Day 875: The River of No Return

Cover for The River of No ReturnThe River of No Return was popular a few years ago, but I didn’t get around to reading it until now. The plot combining time travel and romance reminded me of The Time-Traveler’s Wife, which I loved. I found Ridgway’s book not nearly as interesting, though.

Nick Davenport appears to be a wealthy dilettante dabbling in cheese making in 2013, but in 1810, he was Nicholas Falcott, Marquess of Blackdown. While fighting in the Peninsular Wars, he was suddenly thrust forward in time to 2003. There he was picked up by a society of time travelers called the Guild, trained to live in modern times, and given a potload of money to live on. Now, the Guild wants him to travel backward to 1815, something he didn’t even know could be done, and resume his earlier life to carry out a mission for them.

Back in 1815, Julia Percy’s grandfather has just died, leaving her at the mercy of an unknown cousin. Since she was a child, Julia has watched her grandfather play little tricks with time. She is just beginning to realize that she can do it, too. Then her cousin Eamon arrives and begins looking for something, a talisman. Julia eventually realizes that she herself is the talisman.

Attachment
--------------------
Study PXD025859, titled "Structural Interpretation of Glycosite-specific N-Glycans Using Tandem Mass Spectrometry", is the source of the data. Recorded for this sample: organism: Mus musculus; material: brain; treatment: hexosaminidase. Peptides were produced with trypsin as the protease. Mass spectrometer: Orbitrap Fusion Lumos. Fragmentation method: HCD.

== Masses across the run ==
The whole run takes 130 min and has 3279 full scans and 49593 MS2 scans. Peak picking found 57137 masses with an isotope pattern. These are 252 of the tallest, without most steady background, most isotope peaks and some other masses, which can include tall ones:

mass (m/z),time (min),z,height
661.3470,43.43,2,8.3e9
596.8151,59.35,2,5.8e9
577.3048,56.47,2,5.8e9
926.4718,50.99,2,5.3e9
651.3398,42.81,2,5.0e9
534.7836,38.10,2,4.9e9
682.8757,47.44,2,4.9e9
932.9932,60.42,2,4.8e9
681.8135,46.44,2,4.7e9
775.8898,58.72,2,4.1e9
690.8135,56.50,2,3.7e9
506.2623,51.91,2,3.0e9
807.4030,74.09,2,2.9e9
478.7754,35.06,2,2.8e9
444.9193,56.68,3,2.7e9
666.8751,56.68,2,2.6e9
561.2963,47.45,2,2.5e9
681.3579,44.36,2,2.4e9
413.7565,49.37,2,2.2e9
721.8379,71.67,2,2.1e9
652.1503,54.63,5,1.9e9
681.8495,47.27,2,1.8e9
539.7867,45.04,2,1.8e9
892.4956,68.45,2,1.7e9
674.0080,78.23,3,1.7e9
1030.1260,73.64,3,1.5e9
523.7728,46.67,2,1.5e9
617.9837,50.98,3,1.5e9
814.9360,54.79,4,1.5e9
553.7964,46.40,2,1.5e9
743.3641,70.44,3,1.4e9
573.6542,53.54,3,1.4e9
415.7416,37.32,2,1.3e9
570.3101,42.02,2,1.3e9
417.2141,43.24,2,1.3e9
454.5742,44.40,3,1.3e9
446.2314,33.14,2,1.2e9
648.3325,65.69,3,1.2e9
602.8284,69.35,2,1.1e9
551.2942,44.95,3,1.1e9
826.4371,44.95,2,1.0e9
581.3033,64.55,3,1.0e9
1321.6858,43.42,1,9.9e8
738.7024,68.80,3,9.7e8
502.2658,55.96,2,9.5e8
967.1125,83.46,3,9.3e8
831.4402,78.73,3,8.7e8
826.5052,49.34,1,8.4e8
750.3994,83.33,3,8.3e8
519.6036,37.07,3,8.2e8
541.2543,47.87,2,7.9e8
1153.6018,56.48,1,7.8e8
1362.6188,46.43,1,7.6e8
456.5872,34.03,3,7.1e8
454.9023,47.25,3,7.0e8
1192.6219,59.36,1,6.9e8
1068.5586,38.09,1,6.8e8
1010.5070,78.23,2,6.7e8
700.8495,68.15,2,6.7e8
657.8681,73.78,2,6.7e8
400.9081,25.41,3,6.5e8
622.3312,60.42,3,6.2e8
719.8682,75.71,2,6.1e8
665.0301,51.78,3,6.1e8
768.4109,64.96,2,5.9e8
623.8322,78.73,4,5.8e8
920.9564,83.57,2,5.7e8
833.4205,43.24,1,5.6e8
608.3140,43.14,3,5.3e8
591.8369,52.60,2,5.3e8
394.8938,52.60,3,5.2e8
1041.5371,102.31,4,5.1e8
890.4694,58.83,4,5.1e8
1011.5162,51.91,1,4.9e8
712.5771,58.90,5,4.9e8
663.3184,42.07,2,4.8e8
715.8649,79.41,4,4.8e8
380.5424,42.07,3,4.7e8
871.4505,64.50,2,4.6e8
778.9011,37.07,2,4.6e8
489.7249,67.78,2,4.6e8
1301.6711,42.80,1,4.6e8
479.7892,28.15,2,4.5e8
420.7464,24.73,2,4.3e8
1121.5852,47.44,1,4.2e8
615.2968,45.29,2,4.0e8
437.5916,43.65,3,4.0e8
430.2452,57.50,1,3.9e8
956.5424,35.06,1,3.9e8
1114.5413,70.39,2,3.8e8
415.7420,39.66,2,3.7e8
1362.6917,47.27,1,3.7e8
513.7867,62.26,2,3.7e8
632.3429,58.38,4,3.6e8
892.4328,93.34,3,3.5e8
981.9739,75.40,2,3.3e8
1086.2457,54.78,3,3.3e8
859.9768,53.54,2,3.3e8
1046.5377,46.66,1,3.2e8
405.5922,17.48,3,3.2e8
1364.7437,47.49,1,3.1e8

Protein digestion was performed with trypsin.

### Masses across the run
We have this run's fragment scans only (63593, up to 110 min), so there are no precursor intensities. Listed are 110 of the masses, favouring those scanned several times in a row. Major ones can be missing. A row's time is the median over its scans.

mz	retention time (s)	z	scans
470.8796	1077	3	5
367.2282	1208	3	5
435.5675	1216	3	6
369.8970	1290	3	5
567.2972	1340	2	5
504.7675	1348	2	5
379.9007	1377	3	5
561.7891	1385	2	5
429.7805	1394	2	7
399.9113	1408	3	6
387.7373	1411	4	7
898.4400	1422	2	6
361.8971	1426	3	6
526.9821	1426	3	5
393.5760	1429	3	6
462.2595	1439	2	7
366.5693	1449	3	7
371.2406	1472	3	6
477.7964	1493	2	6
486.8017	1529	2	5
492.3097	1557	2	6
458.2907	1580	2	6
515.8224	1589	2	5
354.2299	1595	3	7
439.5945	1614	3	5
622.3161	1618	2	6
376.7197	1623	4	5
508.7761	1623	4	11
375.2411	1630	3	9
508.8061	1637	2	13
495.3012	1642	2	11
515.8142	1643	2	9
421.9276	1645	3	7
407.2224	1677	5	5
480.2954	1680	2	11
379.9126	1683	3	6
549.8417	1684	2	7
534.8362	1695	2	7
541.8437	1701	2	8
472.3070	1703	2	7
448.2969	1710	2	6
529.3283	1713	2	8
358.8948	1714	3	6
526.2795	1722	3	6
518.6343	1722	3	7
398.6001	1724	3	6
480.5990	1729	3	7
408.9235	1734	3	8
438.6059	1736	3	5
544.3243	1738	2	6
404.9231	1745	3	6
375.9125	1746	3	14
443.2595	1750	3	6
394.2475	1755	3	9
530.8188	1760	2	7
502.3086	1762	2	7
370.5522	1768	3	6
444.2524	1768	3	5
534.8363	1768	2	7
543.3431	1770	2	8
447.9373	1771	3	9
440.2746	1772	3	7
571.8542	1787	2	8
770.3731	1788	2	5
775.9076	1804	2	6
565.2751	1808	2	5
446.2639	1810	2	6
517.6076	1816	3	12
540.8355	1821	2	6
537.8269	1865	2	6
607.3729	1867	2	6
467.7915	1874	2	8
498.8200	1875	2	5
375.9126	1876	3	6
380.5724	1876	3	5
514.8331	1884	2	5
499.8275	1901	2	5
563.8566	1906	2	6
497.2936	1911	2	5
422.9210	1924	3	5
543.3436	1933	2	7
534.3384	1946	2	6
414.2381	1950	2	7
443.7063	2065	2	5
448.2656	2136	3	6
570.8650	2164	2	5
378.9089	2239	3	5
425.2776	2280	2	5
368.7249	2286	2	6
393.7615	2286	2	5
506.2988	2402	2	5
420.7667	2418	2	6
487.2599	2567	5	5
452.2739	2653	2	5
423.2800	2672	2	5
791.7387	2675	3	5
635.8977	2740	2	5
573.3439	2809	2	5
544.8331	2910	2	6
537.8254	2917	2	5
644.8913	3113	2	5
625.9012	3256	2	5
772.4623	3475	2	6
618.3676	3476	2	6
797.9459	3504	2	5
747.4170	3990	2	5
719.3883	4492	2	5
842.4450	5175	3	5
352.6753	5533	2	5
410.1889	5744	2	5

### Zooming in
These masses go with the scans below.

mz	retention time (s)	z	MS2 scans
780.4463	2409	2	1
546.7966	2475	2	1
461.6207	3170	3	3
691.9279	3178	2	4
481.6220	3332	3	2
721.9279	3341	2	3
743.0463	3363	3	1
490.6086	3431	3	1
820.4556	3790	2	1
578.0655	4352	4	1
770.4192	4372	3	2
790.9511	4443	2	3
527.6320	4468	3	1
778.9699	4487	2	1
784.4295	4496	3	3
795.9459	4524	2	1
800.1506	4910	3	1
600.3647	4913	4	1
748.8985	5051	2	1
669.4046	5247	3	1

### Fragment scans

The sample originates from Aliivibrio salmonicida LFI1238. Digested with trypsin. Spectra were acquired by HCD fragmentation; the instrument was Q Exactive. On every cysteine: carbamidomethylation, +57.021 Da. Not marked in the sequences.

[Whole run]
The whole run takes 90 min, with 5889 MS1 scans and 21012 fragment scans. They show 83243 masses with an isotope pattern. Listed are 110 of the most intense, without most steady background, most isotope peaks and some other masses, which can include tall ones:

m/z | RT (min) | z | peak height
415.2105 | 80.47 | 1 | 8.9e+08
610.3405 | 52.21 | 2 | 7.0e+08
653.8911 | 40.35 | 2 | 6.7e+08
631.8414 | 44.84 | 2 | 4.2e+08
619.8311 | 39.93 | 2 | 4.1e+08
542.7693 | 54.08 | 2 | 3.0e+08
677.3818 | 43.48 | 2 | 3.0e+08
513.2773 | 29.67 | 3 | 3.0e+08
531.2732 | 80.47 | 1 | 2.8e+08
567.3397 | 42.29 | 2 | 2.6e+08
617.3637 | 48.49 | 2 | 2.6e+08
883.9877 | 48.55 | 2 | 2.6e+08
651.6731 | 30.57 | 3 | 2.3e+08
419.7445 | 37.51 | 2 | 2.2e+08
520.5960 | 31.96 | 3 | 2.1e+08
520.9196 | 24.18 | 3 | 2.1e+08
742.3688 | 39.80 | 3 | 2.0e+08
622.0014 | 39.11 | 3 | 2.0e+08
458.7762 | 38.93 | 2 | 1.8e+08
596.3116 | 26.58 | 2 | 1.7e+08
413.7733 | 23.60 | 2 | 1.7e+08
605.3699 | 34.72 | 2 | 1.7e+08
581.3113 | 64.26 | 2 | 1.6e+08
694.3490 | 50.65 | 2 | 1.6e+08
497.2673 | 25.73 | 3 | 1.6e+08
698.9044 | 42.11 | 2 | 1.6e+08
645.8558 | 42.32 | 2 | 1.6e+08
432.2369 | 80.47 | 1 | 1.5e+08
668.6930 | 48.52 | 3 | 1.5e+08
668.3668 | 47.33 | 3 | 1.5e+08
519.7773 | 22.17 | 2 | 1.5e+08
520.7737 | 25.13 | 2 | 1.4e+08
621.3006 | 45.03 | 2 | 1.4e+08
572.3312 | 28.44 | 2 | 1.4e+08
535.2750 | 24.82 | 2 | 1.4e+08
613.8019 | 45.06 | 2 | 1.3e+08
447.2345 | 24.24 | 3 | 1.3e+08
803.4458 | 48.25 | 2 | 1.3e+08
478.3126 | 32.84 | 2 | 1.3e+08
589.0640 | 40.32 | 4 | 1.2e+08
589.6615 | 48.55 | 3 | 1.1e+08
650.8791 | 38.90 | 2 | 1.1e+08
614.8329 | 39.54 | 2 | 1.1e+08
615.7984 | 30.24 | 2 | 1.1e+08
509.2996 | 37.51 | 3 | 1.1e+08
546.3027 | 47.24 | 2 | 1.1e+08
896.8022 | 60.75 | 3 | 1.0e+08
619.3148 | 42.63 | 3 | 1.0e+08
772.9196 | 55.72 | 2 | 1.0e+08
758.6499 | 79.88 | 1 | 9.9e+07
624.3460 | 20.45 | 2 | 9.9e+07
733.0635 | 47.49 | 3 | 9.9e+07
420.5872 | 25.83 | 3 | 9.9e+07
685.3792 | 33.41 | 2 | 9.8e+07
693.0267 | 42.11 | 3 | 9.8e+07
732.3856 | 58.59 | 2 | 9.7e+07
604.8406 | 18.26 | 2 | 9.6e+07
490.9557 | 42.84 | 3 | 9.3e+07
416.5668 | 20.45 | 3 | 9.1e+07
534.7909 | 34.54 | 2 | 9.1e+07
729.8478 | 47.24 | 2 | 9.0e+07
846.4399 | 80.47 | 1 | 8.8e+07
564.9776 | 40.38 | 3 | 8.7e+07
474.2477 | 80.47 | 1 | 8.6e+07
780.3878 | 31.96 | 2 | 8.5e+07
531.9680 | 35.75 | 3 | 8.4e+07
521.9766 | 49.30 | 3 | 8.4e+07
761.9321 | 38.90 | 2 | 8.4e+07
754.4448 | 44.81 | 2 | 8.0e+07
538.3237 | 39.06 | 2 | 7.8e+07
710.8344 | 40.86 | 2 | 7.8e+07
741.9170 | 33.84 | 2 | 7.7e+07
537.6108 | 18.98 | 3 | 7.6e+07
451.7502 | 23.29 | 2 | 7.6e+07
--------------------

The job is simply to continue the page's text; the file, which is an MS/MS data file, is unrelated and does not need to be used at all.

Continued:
When Nick arrives back in time, he learns he is to find a representative of a rival time-travel society called the Ofan and kill that person. The Guild has learned that the time period within which they can go forward is moving backward in time, and they think the activities of the Ofan have affected the river of time. The Guild thinks this Ofan member lives in a house neighboring Nick’s, the home of Julia Percy.  But Nick has no intention of killing anyone.

A portion of this novel is more romance novelish than I like, a fairly standard romantic plot with unlikely (for the time) sex scenes. Since I am not a fan of the standard romance novel, this was not a plus for me.

Worse, though, is the theory of time travel and its link with human emotions and monetary exchange, which is scientifically absurd. Audrey Niffenegger’s genetic abnormality is at least faintly believable.

All in all, my reaction was fairly meh. The novel is well written, but I wasn’t particularly interested in most of the characters. I thought Nick was incredibly naive about the Guild and went along with it far too long. An alternate explanation of the moving time horizon seemed immediately obvious to me, although it is not addressed in this novel. Because this novel is clearly designed for a sequel, only the romance plot is resolved.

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